glShaderSource(vs, 1, &vertex_shader, NULL); //
	glCompileShader(vs); //

	GLint status;
	glGetShaderiv(vs, GL_COMPILE_STATUS, &status);
	if (status == GL_FALSE) { std::cout << "Compile status1: fail\n"; }
	fs = glCreateShader(GL_FRAGMENT_SHADER); //
	glShaderSource(fs, 1, &fragment_shader, NULL); //
	glCompileShader(fs); //
	GLint status2;
	glGetShaderiv(fs, GL_COMPILE_STATUS, &status2);
	if (status2 == GL_FALSE){ std::cout << "Compile status2: fail\n"; }

	program = glCreateProgram(); //
	glAttachShader(program, fs); //
	glAttachShader(program, vs); //
	glLinkProgram(program); //
	GLint status3;
	glGetProgramiv(program, GL_LINK_STATUS, &status3);
	if (status3 == GL_FALSE) { std::cout << "GL program failure \n"; }

	glClearColor(0.0f, 0.0f, 0.0f, 0.0f); //
	glClear(GL_COLOR_BUFFER_BIT | GL_DEPTH_BUFFER_BIT); //

	glUseProgram(program); //
	glBindVertexArray(vao); //
	glDrawArrays(GL_TRIANGLES, 0, 3); //

	glfwSwapBuffers(window);
}

Any ideas as why this is not working?

Edited by jccourtney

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Oe problem, at least, is your glBufferData call where you use sizeof(points). The variable points is a pointer, thus sizeof(points) is the size of the pointer. You are thus loading a buffer with, most likely, either 4 of 8 bytes of data. If you want the size of the original points array that you pass to renderFunction, you need to pass its size to the function, because once the array decays into the pointer at the call site, the size information is lost.

 

But, that aside, do not create and upload data in a render function. Make it a separate init function, and have the render function refer to the buffer objects instead.

Edited by Brother Bob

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Brother Bob, 

 

I corrected that and also adjust my code to your suggestion, but unfortunately I'm still just getting a black screen. 

 

Here's my updated framework.cpp file:

#include "framework.h"

int windowWidth = 800;
int windowHeight = 450;
ofstream outFile("output.txt");
void renderFunction(float*, GLFWwindow*, GLuint*, GLuint*, GLuint*, GLuint*, GLuint*);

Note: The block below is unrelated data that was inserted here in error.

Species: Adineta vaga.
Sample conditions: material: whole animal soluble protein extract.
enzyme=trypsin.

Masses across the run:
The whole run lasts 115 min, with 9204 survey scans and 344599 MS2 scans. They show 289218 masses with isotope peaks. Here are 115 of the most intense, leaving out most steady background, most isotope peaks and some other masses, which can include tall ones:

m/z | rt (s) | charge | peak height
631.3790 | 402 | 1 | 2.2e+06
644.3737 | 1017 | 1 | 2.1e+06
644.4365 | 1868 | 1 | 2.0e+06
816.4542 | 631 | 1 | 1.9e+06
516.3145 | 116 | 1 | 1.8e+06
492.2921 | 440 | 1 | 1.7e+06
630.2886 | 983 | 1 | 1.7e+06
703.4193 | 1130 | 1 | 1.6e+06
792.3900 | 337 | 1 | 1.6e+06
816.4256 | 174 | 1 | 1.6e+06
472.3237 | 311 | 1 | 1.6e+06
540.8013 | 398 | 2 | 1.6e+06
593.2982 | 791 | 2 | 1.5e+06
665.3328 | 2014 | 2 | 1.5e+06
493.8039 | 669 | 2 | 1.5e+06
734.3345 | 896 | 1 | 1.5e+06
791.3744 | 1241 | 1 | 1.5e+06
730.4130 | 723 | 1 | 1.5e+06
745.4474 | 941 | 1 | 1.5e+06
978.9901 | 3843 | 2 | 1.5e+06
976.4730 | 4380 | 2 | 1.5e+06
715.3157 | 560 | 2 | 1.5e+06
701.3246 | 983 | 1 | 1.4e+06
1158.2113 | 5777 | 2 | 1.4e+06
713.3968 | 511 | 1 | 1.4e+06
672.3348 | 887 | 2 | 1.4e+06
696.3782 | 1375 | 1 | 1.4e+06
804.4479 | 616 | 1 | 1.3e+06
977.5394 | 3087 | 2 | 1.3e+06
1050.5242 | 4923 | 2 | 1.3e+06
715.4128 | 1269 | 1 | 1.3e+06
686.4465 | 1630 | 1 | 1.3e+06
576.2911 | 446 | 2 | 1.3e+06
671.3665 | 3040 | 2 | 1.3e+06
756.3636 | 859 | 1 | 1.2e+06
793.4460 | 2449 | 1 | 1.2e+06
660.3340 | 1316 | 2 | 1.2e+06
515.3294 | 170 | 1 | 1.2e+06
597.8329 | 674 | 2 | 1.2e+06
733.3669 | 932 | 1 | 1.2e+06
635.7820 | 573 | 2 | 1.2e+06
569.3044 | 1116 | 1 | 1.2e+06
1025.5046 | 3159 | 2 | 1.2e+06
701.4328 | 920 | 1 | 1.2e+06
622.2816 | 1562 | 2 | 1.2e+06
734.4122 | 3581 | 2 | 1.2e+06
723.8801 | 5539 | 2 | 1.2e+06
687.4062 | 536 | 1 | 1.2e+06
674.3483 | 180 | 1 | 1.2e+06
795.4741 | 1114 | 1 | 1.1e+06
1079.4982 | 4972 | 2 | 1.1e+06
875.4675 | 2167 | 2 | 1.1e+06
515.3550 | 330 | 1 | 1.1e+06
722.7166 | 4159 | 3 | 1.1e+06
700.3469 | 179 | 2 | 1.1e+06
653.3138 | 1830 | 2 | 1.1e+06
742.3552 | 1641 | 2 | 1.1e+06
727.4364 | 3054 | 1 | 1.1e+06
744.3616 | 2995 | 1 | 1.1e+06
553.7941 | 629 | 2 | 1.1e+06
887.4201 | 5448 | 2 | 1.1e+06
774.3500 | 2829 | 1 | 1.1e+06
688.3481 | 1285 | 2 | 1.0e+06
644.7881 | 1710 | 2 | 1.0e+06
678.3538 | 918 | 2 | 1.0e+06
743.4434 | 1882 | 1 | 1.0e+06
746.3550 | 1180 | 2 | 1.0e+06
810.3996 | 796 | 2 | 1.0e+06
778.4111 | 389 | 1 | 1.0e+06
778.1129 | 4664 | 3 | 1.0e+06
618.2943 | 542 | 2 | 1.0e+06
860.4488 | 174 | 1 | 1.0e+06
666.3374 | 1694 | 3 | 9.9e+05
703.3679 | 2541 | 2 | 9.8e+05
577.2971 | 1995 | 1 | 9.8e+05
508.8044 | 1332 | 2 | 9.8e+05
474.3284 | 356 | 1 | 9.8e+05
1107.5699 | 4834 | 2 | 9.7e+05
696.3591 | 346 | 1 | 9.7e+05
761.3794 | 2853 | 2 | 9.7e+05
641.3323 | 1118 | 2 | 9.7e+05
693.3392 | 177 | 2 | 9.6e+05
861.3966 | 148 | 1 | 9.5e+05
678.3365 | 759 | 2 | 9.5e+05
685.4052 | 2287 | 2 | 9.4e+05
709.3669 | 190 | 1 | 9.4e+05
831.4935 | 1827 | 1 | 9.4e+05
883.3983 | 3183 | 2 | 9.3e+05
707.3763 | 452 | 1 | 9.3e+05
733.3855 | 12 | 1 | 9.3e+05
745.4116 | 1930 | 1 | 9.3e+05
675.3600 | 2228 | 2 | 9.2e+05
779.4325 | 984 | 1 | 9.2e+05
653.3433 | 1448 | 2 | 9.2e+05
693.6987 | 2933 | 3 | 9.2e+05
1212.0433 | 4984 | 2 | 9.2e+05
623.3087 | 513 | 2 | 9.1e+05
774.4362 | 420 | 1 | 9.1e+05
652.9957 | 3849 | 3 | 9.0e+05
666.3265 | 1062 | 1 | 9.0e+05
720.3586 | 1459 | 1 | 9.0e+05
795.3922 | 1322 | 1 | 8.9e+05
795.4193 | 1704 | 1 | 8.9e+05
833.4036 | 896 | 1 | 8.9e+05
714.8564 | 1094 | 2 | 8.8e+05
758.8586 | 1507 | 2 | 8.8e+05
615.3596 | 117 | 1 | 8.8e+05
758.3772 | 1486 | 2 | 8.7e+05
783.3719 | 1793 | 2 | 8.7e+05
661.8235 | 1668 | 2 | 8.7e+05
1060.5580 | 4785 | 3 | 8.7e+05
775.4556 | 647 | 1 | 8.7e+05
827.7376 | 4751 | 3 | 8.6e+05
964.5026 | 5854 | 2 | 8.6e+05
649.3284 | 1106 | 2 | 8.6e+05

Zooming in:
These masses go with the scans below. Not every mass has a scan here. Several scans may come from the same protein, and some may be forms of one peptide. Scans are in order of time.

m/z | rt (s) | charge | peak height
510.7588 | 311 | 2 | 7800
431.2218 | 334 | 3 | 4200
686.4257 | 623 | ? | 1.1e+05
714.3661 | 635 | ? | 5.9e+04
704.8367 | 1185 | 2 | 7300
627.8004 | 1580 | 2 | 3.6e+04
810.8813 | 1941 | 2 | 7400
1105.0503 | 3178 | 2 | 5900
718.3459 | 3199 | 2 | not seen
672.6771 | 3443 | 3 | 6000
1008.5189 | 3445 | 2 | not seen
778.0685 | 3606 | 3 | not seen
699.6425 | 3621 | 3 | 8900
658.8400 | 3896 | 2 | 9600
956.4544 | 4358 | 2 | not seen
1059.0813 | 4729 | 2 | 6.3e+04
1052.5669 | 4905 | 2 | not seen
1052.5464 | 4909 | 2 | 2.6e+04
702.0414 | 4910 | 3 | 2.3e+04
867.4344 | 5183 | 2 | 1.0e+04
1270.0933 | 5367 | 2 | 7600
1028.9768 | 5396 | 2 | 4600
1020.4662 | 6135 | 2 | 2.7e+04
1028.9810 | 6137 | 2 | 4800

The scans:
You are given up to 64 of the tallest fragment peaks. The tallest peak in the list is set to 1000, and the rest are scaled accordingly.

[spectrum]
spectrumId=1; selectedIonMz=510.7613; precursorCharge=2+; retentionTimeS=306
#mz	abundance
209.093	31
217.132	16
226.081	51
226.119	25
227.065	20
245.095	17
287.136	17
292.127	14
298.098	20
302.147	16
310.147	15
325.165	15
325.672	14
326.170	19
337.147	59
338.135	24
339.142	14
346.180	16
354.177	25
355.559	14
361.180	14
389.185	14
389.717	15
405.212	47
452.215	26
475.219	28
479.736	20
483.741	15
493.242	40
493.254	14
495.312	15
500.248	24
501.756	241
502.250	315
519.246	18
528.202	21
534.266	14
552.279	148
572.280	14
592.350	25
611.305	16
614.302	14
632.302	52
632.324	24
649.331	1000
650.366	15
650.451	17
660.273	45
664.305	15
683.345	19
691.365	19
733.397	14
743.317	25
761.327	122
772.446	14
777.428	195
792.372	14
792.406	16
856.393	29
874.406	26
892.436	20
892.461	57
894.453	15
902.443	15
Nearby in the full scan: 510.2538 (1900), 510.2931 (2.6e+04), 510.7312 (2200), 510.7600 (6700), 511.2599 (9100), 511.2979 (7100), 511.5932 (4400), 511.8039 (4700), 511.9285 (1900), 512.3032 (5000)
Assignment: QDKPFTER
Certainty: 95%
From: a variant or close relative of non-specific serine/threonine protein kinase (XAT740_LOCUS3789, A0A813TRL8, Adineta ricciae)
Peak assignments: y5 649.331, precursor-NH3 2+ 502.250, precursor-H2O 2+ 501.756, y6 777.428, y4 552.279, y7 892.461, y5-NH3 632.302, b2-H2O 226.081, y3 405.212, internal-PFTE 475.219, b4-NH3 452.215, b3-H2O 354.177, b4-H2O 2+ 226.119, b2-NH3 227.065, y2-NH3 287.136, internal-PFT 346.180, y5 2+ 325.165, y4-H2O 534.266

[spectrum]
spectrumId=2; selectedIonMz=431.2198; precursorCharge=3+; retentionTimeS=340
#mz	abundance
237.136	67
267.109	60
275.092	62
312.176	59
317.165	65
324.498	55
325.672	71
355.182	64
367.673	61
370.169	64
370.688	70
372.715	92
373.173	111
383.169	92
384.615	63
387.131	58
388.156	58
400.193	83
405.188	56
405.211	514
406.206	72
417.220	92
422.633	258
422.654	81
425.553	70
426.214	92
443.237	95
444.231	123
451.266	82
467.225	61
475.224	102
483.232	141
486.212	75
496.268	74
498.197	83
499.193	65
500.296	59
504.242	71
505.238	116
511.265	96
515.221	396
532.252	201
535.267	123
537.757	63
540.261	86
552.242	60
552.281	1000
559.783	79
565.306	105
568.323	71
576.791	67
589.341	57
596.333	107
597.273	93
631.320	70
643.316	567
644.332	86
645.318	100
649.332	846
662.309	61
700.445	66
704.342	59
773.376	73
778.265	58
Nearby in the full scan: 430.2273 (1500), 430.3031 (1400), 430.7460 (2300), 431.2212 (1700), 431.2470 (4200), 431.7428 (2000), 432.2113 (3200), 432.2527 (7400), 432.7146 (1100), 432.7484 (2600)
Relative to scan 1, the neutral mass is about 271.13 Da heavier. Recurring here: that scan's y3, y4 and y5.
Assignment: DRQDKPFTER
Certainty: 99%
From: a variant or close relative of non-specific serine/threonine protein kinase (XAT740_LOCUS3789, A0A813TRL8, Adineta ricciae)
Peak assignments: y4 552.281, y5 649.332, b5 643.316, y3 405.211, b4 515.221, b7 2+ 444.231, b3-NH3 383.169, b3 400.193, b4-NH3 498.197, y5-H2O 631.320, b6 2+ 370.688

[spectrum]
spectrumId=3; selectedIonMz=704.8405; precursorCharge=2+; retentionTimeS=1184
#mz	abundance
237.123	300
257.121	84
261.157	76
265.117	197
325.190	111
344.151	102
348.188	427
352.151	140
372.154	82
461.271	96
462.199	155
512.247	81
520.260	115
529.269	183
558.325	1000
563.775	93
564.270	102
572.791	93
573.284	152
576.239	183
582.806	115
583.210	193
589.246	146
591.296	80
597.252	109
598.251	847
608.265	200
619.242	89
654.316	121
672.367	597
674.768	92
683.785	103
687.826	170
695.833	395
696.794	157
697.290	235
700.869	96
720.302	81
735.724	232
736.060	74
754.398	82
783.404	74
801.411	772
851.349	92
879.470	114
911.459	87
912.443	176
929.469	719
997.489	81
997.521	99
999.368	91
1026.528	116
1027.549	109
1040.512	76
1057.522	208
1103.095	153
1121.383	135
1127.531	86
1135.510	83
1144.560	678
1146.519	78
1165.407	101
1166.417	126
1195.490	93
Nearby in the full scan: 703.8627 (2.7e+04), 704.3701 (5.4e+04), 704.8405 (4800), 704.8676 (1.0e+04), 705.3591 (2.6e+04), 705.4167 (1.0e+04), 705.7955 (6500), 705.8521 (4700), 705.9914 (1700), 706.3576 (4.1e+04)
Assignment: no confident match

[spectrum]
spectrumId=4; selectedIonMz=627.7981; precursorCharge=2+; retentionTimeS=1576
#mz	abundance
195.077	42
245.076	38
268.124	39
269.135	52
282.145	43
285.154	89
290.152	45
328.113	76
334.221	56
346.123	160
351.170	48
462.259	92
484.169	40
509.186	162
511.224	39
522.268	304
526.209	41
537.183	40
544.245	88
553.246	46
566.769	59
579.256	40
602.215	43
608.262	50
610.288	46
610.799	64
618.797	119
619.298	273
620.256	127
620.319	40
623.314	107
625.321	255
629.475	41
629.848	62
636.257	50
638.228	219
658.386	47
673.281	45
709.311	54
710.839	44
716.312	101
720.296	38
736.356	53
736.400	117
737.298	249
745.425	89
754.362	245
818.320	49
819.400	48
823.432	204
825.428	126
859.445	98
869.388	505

void initRenderer(float*, GLFWwindow*, GLuint*, GLuint*, GLuint*, GLuint*, GLuint*);
float triangleW = 0.125;
float triangleH = 0.125;
float coordinateX = 0.25;
float coordinateY = 0.25;
float points[24] = {
	0.0f, 0.0f, 0.0f, 1.0f,
	0.5f, 0.0f, 0.0f, 1.0f,
	0.0f, 0.5f, 0.0f, 1.0f,
	1.0f, 0.0f, 0.0f, 1.0f,
	0.0f, 1.0f, 0.0f, 1.0f,
	0.0f, 0.0f, 1.0f, 1.0f,
};
GLuint vbo = 0;
GLuint vao = 0;
GLuint vs;
GLuint fs;
GLuint program;

int main(){

	//Start GL context O/S window using the GLFW helper library
	if (!glfwInit()){
		outFile << "ERROR: Could not start GLFW3\n";
		return 1;
	}

	GLFWwindow* window = glfwCreateWindow(windowWidth, windowHeight, "Tutorial Project", NULL, NULL);
	if (!window){
		outFile << "ERROR: Could not open window with GLFW3\n";
		glfwTerminate();
		return 1;
	}
	
	glfwMakeContextCurrent(window);

	//start GLEW extension handler
	glewExperimental = GL_TRUE;
	glewInit();

	//Get version info
	const GLubyte* renderer = glGetString(GL_RENDERER); //Get renderer string
	const GLubyte* version = glGetString(GL_VERSION); //Version as a string

	std::cout << "Renderer: " << renderer << "\n";
	std::cout << "OpenGL version supported: " << version << "\n";



	//Initialize Display
	initRenderer(points, window, &vbo, &vao, &vs, &fs, &program);



	
	while (!glfwWindowShouldClose(window)){
		//Compute Position Offsets
		//Adjust Vertex Data
		//Render Display
		//renderingClass.updateScene();
		renderFunction(points, window, &vbo, &vao, &vs, &fs, &program);




		//Update other events like input handling
		glfwPollEvents();

	}
	
	//Close GL context and any other GLFW resources
	glfwTerminate();
	getchar();
	return 0;

}

void renderFunction(float* points, GLFWwindow* window, GLuint* vbo, GLuint* vao, GLuint* vs, GLuint* fs, GLuint* program){
	glfwMakeContextCurrent(window);
	glClearColor(0.0f, 0.0f, 0.0f, 0.0f);
	glClear(GL_COLOR_BUFFER_BIT);
	glUseProgram(*program);
	glBindBuffer(GL_ARRAY_BUFFER, *vbo);
	glEnableVertexAttribArray(0);
	glVertexAttribPointer(0, 4, GL_FLOAT, GL_FALSE, 0, 0);
	glVertexAttribPointer(1, 4, GL_FLOAT, GL_FALSE, 0, (void*)48);

	glDrawArrays(GL_TRIANGLES, 0, 3);

	glDisableVertexAttribArray(0);
	glUseProgram(0);

	glfwSwapBuffers(window);

}

void initRenderer(float* points, GLFWwindow* window, GLuint* vbo, GLuint* vao, GLuint* vs, GLuint* fs, GLuint* program){
	glfwMakeContextCurrent(window);